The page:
Memorial University of Newfoundland
Ross A. Klein is an internationally recognized authority on the cruise ship industry. The Memorial University of Newfoundland professor of social work has published four books on the industry, commissioned to write four reports for the Canadian Centre for Policy Alternatives, two reports for Bluewater Network/Friends of the Earth, and has more than a dozen articles and book chapters in academic and non-academic venues. He maintains Cruise Junkie dot Com and the International Centre for Cruise Research; his work is equally academic and applied. He has given invited lectures at international conferences, universities, and to community organizations in the UK, across Canada and the US, across the Caribbean, in Mexico, Australia, and New Zealand. In addition, Klein is often quoted in media around the world, is frequently interviewed on television and radio, and has been/is an expert witness in a range of lawsuits against the cruise industry. He has given invited testimony to the San Francisco Board of Supervisors, Hawai’i County Council, US House of Representatives and US Senate.
Ross received his B.S. from Arizona State University, MSW from University of Maryland, and M.A. and PhD from Syracuse University. His books include: Death by Chocolate: What You Must Know Before Taking a Cruise - 2001, Cruise Ship Blues: The Underside of the Cruise Industry - 2002, Cruise Ship Squeeze: The New Pirates of the Seven Seas - 2005, Paradise Lost at Sea: Rethinking Cruise Vacations - 2008. His full CV is available online at www.cruisejunkie.com/vita.html.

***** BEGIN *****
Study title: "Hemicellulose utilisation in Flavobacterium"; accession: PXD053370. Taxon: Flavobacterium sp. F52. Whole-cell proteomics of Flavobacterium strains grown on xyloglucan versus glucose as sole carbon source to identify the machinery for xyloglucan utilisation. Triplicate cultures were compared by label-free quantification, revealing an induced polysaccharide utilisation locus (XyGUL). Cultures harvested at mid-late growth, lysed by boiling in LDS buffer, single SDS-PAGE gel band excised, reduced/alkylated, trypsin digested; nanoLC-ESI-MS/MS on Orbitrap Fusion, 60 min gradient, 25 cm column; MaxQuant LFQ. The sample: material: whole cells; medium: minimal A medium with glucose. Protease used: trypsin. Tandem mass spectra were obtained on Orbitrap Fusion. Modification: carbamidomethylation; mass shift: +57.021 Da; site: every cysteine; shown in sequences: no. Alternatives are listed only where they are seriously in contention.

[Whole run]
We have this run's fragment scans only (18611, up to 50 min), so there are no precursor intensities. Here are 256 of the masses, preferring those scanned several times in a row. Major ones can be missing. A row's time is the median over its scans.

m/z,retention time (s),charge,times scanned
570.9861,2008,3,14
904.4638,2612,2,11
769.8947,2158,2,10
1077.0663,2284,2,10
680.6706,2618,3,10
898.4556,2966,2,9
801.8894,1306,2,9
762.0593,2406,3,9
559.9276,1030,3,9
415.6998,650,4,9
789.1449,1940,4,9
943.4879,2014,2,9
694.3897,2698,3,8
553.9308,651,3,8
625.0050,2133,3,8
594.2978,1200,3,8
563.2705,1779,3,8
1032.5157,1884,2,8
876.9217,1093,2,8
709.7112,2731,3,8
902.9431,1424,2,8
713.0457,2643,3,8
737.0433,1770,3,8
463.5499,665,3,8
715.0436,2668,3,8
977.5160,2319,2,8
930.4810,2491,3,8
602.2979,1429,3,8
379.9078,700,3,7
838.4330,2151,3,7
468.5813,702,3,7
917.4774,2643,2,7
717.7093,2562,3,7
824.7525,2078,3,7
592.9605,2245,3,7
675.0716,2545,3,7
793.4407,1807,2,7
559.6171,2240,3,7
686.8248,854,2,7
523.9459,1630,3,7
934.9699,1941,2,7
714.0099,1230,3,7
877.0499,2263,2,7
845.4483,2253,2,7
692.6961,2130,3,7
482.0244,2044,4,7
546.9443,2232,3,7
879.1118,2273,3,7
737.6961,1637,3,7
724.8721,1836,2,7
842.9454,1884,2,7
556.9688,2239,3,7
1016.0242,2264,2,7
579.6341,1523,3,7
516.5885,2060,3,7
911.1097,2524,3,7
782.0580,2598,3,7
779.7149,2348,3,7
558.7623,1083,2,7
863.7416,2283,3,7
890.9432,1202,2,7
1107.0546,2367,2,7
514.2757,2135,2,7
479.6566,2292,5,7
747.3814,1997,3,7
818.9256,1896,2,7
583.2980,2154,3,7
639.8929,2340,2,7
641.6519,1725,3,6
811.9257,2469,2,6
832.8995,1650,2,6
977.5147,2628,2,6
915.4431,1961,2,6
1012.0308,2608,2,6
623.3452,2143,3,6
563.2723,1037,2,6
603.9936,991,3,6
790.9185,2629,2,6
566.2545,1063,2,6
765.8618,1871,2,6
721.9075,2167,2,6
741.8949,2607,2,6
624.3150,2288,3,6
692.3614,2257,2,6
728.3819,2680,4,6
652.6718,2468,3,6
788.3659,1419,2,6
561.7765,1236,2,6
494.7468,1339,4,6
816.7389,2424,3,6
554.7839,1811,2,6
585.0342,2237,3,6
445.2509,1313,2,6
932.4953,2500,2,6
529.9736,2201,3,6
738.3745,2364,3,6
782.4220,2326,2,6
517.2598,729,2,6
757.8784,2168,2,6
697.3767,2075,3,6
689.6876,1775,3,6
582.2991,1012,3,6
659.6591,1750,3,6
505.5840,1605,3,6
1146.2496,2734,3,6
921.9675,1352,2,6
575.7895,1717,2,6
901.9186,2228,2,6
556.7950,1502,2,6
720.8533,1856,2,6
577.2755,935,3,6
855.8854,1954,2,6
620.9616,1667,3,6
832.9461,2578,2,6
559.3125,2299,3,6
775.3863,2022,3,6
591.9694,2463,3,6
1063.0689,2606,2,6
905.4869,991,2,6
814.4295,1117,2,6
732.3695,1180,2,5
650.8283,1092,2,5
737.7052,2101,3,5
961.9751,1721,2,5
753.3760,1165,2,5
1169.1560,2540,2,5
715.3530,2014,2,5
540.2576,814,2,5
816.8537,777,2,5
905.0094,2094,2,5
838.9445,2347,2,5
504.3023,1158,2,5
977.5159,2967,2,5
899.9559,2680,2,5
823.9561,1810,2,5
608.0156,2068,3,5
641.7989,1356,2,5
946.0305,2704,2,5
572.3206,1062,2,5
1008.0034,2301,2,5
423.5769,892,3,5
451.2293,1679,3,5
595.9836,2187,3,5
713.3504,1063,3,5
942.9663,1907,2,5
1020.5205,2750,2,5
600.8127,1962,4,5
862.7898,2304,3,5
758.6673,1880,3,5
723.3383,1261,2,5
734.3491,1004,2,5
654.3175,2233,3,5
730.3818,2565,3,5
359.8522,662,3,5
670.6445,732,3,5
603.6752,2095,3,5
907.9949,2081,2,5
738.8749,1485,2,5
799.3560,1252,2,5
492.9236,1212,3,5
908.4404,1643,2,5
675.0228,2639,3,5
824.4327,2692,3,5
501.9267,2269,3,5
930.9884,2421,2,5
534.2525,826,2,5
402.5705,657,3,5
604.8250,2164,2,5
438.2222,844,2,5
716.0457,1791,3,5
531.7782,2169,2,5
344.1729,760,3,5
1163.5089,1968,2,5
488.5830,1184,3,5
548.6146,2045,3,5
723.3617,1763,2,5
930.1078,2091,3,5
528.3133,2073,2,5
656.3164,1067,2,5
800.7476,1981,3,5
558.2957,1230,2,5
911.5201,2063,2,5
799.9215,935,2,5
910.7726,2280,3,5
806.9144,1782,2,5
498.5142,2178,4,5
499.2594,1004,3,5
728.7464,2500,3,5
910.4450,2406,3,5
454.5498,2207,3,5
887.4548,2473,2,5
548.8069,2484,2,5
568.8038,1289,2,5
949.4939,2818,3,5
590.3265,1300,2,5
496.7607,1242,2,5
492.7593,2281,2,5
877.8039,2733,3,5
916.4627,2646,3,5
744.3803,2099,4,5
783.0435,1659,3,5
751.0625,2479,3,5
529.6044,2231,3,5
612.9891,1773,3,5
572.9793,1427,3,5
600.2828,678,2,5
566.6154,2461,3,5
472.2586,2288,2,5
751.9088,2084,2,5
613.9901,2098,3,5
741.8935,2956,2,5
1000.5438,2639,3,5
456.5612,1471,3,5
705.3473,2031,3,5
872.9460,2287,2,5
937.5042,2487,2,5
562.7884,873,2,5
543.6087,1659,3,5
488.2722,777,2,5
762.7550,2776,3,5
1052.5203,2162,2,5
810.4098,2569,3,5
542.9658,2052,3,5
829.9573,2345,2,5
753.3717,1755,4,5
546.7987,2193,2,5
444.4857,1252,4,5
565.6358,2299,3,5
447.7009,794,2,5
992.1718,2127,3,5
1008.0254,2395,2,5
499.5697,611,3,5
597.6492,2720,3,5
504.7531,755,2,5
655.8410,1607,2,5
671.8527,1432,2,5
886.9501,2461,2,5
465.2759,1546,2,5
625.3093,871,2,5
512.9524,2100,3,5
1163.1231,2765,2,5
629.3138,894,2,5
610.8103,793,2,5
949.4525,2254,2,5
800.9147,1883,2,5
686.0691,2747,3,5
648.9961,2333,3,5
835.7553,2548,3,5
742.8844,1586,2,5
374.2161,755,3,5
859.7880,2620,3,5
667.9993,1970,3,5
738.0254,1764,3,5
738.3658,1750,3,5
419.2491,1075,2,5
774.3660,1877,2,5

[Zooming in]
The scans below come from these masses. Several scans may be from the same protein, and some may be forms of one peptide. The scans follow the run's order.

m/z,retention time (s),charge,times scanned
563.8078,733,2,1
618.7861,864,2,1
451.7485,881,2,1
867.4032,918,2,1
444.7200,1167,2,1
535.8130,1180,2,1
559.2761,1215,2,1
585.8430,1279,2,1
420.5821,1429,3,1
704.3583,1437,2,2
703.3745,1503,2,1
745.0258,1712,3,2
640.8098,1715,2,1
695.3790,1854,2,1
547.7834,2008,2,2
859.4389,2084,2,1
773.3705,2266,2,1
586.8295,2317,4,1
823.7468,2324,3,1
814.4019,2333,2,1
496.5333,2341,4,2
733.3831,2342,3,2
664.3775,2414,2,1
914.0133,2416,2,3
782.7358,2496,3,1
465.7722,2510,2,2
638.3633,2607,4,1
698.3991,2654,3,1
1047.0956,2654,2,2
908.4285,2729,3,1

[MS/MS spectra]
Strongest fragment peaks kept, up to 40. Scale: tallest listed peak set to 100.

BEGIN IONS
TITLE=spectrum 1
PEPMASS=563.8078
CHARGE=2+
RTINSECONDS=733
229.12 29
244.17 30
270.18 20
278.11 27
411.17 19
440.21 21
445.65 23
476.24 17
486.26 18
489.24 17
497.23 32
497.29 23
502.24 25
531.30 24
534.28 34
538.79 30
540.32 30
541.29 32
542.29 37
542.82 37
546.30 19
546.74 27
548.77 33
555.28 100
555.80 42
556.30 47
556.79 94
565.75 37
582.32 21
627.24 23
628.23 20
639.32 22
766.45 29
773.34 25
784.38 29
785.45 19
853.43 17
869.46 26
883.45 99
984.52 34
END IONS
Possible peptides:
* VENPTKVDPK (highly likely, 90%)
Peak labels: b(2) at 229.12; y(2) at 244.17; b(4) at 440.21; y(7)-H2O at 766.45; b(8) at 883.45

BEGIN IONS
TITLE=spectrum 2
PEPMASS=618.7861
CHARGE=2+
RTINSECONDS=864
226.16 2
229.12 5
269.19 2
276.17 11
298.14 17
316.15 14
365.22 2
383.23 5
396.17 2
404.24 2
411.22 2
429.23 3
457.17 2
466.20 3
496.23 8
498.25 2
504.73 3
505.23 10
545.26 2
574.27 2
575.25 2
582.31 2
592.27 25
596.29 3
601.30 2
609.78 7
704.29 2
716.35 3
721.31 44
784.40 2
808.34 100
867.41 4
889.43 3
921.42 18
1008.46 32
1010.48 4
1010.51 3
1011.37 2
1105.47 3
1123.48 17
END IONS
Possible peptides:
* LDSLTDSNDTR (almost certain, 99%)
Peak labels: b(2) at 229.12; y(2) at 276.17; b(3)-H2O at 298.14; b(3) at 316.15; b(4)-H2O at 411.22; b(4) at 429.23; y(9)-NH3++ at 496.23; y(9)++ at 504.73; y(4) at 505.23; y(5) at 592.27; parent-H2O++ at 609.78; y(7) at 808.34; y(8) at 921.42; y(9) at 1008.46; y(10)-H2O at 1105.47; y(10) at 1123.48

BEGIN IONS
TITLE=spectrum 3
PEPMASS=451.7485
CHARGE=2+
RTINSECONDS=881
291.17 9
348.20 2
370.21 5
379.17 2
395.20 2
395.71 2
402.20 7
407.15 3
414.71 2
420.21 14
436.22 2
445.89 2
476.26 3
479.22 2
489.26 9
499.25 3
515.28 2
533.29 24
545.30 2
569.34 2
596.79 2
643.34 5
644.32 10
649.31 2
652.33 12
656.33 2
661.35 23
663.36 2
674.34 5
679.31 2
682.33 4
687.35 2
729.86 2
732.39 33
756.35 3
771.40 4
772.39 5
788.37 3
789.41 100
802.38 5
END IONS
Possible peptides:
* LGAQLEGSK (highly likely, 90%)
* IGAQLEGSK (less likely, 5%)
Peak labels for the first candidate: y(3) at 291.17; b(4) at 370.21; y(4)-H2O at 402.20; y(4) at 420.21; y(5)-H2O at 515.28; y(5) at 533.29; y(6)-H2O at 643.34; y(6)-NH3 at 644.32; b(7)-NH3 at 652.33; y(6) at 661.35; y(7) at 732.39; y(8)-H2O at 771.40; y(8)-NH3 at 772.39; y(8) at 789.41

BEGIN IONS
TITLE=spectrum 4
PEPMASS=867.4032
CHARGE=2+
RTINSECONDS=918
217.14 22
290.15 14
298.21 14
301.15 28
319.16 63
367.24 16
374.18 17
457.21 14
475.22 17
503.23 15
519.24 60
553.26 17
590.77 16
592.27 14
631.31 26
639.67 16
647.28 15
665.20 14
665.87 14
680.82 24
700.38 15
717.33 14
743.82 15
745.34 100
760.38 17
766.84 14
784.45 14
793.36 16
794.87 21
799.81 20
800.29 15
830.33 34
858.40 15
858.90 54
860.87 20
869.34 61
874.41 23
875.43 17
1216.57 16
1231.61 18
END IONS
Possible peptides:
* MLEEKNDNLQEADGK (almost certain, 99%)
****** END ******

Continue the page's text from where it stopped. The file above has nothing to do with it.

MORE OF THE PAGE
Rethinking Cruise Vacations
By Ross Klein
Paradise Lost at Sea reveals the hidden realities of a cruise vacation and of an industry that prefers to keep its downsides hidden by taglines that are frequently used in advertising and media campaigns. Cruise authority Ross A. Klein rings the alarm about cruise ship safety and the risk to passengers of sexual assault, onboard crime and injury, and death from accidents at sea. He reveals the industry’s dubious environmental performance and its impact on the efforts of governments and the local port communities to protect their marine environments. Klein also exposes the truth about health risks and medical care onboard these floating cities and opens the door on the dark side of life below the passenger decks. He goes on to explore the myths that cruise vacations are all-inclusive and that cruise tourism contributes billions to local economies. The book concludes by summarizing issues and challenges that must be faced by cruise passengers, port communities and those who work on cruise ships.